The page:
Coal and Candy Canes
In the December 2008 story, “Coal or Candy Cane?,” you gave a candy cane to Dan Gilbert of Quicken Loans for his plans to build a new headquarters downtown. I suggest you with- hold the candy until Dan helps former Rock Financial customers. Once their homes are saved, then Dan may have his candy!
— Pat Dorcey, New Baltimore
You had the audacity to give Gov. Jennifer Granholm a candy cane for “her role in attracting the film industry to Michigan” [December 2008, “Coal or Candy Cane?”]. You should have given her a lump of coal for driving out most other industries, including her overseeing the death of the auto industry.
She is beholden to the unions who voted for her, and has offered no viable solutions to help out the Big Three. She may be creating a few hundred transient jobs with the film industry coming into Michigan, but how many thousands have lost their jobs and how many other thousands have left the state during her administration?
— John Frendo, Clarkston
I enjoyed My First Car [January 2009]. Cars have always been a big part of my life, having worked in a Trim Plant owned by the Fisher Brothers, who sold OEM trim parts to Fisher Body. This dates back to 1954 when the plant was in Norwalk, Ohio. Working in material procurement, quality control, and fabricating procedures, my main contact in Detroit was W.A. Fisher.
Now my direction has turned to antique cars. I started with a 1932 Ford “A” Victoria Sedan and have since owned a 1929 Ford “A” Phaeton and a 1930 Ford Murray Town Sedan. I also have a restored 1937 Plymouth convertible.
If you want to look at an appealing era with true classic design, look at the cars of the 1930s. My first? A 1939 Dodge four-door Luxury Liner.
— Albert A. Scoppa, West Bloomfield Township
As an avid reader of Hour Detroit and lifelong resident of Michigan, it disappoints me that our own DIA director is choosing to buy a Volvo instead of buying an American-branded car. I know, I know. Ford owns Volvo. But how many Swedes will be visiting and donating to the DIA? — Ronald Bratke, Wixom[“My First Car,” January 2009] was a fun read. [However,] I find it interesting that, in these perilous times, people hand their money over to a foreign automaker. With the ability to purchase virtually any vehicle, [why] choose against our automotive industry? I, like numerous others, vote with my feet and my dwindling discretionary income for — or against — those (and the institutions they represent) based upon their choices.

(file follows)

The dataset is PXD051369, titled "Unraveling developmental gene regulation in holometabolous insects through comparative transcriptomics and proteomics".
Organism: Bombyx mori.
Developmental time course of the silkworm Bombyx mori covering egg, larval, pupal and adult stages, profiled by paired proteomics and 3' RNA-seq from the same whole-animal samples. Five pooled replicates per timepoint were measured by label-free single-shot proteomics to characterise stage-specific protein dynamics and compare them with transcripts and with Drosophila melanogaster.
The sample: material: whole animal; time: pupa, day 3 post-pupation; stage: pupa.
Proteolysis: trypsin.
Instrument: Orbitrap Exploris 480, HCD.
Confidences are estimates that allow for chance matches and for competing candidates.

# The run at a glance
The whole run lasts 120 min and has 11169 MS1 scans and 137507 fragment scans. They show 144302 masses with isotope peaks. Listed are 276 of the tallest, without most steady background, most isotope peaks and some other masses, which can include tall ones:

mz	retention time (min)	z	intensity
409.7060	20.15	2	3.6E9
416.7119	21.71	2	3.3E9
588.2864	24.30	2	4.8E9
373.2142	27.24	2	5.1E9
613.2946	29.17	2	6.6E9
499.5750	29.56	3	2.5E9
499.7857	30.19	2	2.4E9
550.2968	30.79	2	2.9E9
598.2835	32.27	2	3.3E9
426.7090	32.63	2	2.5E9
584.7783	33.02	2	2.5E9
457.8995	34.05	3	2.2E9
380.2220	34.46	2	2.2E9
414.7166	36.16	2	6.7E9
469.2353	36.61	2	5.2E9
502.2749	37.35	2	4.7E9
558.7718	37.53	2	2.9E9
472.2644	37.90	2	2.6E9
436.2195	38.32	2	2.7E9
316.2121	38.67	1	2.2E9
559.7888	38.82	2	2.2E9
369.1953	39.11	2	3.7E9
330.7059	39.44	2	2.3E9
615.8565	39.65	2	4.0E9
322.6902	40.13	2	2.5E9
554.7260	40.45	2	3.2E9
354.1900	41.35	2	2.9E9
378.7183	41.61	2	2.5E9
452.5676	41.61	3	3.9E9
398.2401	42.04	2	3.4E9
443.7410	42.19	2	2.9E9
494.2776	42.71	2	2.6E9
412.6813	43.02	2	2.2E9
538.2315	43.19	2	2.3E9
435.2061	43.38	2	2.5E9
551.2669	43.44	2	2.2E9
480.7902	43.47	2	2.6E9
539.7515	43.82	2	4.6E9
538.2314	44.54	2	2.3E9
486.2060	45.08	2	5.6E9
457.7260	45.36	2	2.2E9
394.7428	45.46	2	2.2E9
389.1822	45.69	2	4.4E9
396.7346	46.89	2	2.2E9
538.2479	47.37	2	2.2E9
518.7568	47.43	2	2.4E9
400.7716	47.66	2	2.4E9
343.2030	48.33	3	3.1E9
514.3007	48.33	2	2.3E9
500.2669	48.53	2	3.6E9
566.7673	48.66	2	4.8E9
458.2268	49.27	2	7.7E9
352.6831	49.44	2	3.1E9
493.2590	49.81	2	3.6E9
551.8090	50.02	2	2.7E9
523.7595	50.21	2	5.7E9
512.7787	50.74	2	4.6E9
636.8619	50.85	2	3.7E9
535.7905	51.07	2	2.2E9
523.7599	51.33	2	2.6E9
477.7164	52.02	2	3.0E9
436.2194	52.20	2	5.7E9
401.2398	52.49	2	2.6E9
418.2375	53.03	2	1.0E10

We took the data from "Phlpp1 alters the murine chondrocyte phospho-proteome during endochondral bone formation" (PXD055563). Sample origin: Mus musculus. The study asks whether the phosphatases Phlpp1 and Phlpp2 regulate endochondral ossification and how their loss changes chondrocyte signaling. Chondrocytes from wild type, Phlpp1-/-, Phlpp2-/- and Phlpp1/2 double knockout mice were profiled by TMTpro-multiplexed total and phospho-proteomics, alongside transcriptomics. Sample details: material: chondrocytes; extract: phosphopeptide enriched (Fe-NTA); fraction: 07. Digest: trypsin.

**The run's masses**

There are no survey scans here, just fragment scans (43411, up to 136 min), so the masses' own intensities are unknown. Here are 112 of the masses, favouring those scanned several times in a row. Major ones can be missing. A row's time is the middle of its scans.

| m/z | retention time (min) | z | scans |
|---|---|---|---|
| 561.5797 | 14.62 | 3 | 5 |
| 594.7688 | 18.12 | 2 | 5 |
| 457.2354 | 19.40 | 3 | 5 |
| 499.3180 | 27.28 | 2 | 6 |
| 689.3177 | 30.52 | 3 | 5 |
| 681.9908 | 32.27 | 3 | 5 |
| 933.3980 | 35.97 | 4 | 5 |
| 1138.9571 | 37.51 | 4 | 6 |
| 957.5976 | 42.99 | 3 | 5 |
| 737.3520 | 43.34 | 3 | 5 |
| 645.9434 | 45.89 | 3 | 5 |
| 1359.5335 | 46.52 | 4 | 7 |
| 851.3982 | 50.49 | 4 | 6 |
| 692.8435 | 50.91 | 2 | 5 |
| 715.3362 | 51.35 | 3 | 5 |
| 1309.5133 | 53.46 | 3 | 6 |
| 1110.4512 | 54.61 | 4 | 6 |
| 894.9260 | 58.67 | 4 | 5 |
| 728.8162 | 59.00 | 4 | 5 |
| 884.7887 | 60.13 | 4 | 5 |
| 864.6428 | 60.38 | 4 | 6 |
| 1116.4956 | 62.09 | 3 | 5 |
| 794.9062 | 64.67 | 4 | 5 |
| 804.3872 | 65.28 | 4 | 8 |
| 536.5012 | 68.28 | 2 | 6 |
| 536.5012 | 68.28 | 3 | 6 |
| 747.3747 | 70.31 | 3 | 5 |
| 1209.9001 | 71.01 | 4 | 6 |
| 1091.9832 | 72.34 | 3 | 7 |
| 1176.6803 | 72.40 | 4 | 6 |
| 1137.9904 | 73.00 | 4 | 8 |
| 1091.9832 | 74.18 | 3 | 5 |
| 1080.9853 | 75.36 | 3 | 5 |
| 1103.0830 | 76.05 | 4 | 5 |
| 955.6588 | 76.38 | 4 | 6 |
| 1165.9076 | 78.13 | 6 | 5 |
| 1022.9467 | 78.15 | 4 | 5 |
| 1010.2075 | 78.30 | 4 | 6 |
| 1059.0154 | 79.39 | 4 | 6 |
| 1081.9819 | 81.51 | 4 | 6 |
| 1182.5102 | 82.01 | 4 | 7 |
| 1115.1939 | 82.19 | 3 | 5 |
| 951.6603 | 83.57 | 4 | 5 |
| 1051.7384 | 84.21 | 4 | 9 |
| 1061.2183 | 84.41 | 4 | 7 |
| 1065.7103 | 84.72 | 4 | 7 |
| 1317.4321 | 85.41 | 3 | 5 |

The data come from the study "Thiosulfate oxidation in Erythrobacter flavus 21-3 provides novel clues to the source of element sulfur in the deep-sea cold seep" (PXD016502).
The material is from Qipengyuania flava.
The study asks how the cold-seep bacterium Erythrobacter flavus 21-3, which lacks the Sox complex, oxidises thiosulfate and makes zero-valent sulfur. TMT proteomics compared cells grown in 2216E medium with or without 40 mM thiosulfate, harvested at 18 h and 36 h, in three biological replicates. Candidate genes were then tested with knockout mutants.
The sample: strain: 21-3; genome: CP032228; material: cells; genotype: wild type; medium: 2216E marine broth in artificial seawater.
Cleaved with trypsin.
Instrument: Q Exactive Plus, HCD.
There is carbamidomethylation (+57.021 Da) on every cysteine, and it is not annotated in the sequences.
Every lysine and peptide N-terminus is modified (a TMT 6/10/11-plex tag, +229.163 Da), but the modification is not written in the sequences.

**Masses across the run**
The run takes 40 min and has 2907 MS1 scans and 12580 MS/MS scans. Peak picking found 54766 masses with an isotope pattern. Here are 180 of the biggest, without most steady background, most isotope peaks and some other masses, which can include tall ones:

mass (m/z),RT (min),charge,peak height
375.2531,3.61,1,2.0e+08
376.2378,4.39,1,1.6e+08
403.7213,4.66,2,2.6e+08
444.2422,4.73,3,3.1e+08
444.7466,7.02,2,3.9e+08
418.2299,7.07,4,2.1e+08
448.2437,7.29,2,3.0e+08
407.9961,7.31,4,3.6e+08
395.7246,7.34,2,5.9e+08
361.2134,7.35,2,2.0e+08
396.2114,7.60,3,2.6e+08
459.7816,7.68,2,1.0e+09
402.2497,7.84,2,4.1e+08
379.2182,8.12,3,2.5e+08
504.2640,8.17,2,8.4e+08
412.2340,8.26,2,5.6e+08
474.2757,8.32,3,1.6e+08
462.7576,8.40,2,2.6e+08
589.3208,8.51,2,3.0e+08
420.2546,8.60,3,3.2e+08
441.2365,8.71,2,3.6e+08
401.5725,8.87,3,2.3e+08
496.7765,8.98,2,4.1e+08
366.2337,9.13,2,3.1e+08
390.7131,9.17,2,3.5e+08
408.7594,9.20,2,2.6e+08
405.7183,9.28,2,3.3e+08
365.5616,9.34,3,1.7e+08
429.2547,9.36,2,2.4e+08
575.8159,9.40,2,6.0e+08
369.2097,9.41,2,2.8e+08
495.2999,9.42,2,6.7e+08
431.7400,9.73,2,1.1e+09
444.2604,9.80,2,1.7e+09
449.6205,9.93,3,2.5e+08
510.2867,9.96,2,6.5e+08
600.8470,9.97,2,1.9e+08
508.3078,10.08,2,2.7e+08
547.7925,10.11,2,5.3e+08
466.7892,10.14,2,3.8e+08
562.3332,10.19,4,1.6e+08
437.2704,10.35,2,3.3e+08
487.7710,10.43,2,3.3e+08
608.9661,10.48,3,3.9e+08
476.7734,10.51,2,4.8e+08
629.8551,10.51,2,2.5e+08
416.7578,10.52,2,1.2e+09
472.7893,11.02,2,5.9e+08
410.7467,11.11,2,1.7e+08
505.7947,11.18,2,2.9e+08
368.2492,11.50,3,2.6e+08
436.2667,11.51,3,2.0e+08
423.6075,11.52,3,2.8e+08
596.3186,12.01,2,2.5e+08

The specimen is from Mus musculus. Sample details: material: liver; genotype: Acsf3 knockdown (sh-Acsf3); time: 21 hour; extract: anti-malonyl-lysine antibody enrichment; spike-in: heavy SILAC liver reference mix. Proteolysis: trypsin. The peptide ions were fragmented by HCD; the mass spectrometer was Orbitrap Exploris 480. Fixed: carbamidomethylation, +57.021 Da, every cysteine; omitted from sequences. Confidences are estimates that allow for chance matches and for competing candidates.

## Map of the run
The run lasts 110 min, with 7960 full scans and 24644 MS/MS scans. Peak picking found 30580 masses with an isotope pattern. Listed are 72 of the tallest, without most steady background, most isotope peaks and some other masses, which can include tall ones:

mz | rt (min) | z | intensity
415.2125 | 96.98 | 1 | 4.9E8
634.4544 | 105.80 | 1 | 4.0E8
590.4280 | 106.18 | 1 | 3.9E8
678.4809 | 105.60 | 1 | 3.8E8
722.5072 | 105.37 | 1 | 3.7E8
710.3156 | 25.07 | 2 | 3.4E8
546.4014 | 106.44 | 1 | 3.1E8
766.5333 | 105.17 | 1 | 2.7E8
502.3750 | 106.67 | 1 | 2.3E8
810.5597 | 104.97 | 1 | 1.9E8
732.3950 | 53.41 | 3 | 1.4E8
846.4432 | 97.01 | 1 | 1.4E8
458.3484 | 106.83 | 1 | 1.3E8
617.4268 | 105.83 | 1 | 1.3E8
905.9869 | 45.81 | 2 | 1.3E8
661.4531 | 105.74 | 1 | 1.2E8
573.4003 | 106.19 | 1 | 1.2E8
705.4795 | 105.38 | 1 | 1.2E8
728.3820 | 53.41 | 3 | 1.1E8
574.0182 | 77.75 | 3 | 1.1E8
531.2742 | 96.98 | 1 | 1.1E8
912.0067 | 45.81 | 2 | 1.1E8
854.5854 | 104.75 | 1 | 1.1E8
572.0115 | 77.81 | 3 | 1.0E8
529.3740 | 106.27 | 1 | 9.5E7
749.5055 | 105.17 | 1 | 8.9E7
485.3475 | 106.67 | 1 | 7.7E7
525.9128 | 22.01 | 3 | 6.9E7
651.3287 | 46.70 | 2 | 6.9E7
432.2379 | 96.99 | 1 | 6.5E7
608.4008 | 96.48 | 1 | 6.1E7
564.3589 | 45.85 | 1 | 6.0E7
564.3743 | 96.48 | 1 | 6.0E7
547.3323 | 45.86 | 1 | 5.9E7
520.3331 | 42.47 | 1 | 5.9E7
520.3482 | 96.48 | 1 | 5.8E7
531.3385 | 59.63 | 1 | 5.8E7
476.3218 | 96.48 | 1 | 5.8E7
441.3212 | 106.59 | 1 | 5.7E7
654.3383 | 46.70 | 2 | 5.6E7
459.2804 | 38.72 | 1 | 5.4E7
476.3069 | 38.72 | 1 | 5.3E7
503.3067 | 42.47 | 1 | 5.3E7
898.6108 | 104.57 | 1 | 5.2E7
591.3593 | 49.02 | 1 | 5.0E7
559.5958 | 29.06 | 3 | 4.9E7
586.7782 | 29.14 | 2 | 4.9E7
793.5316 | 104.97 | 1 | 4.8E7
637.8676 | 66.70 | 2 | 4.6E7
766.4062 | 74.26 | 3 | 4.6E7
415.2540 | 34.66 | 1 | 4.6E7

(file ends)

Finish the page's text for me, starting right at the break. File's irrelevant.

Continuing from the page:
— James M. Daniel, Sterling Heights
Just wanted to add another company to your “Taste of Michigan” list [January 2009]: Global Warming Salsa Co., globalwarmingsalsa.com. We have won 11 national awards since we started in 2007, including the 2007 and 2008 Hot Pepper Award (best overall) and a 2009 Scovie Award for our Global Warming: End of the World Salsa.
We are bottled in Auburn Hills, have our labels made in Wixom, and we even recycle our empty jars at the Davisburg Candle Factory. A portion of our proceeds goes to developing exercise and nutrition programs for Michigan children.
— Dan Houston, White Lake Township
I just finished “On the Losing End” [January 2009] and enjoyed it very much. I remember the glass Coca-Cola bottle when it was 6-1/2 ounces. As young children, my sister and I were allowed to share one bottle on Friday and Saturday evenings. That would make our portion 3-1/4 ounces. You are absolutely right that we have all been gradually super-sized. Thanks for reminding me about portion size. I will keep it in mind as I begin my annual New Year’s resolution to lose weight. I’ll just eat like it’s 1953.
— Joan Fischer, Troy
I loved your piece headlined “Banishing Act” [December 2008]. I have one more to add: I wish people would stop saying “I seen something.” The word “seen” needs a helping verb, such as have or had.
— Barbara Osborn
[Regarding “Banished Words,”] I absolutely cringe when someone says “nother.” I’m glad you included it. Now, if only we could get people around here to drop the [incorrect] “s” from Nordstroms, Meijers, etc.
— Ed Nakfoor, Birmingham
Your article “Banishing Act: Words That Need to Go” highlighted a few valid points. But saying that “we’re so blessed” sounds “smug” — really? Tell that to the thousands of people who are just hanging on in this economy but taking time to stay positive about the good things in life by verbalizing the “offending” phrase. “Smug” describes an article like this one that proclaims what’s “in/good” and “out/bad” as if it were truth and not opinion.
— Michelle May, Detroit
Editor’s note: In our opinion, the clichéd and self-congratulatory overuse of “we’re so blessed” can have the effect of offending those who are feeling less than blessed at the moment.
What a surprise to discover your vivid story [“Rumor Had It,” November 2008]. I enjoyed it. I don’t have the faintest idea if I inserted an embellishing word like inamorata, but who cares — I can barely spell it anymore … and I don’t remember any legal entanglement as you described … but I did indeed edit Carol’s columns just as I did, or attempted to, for Matt and Susan, both of whom I hired, both of whom had a very high skill level. After [editor Bill] Giles left, sometimes I felt I was the only one in the building who believed in “Yours Truly” as an important part of the paper. I was pleased by your story to see that others felt the same excitement. I miss those days; how I wish I could do it all over again.
— Gerry Storch, Naples, Fla.
Editor’s note: Storch is a former editor at The Detroit News.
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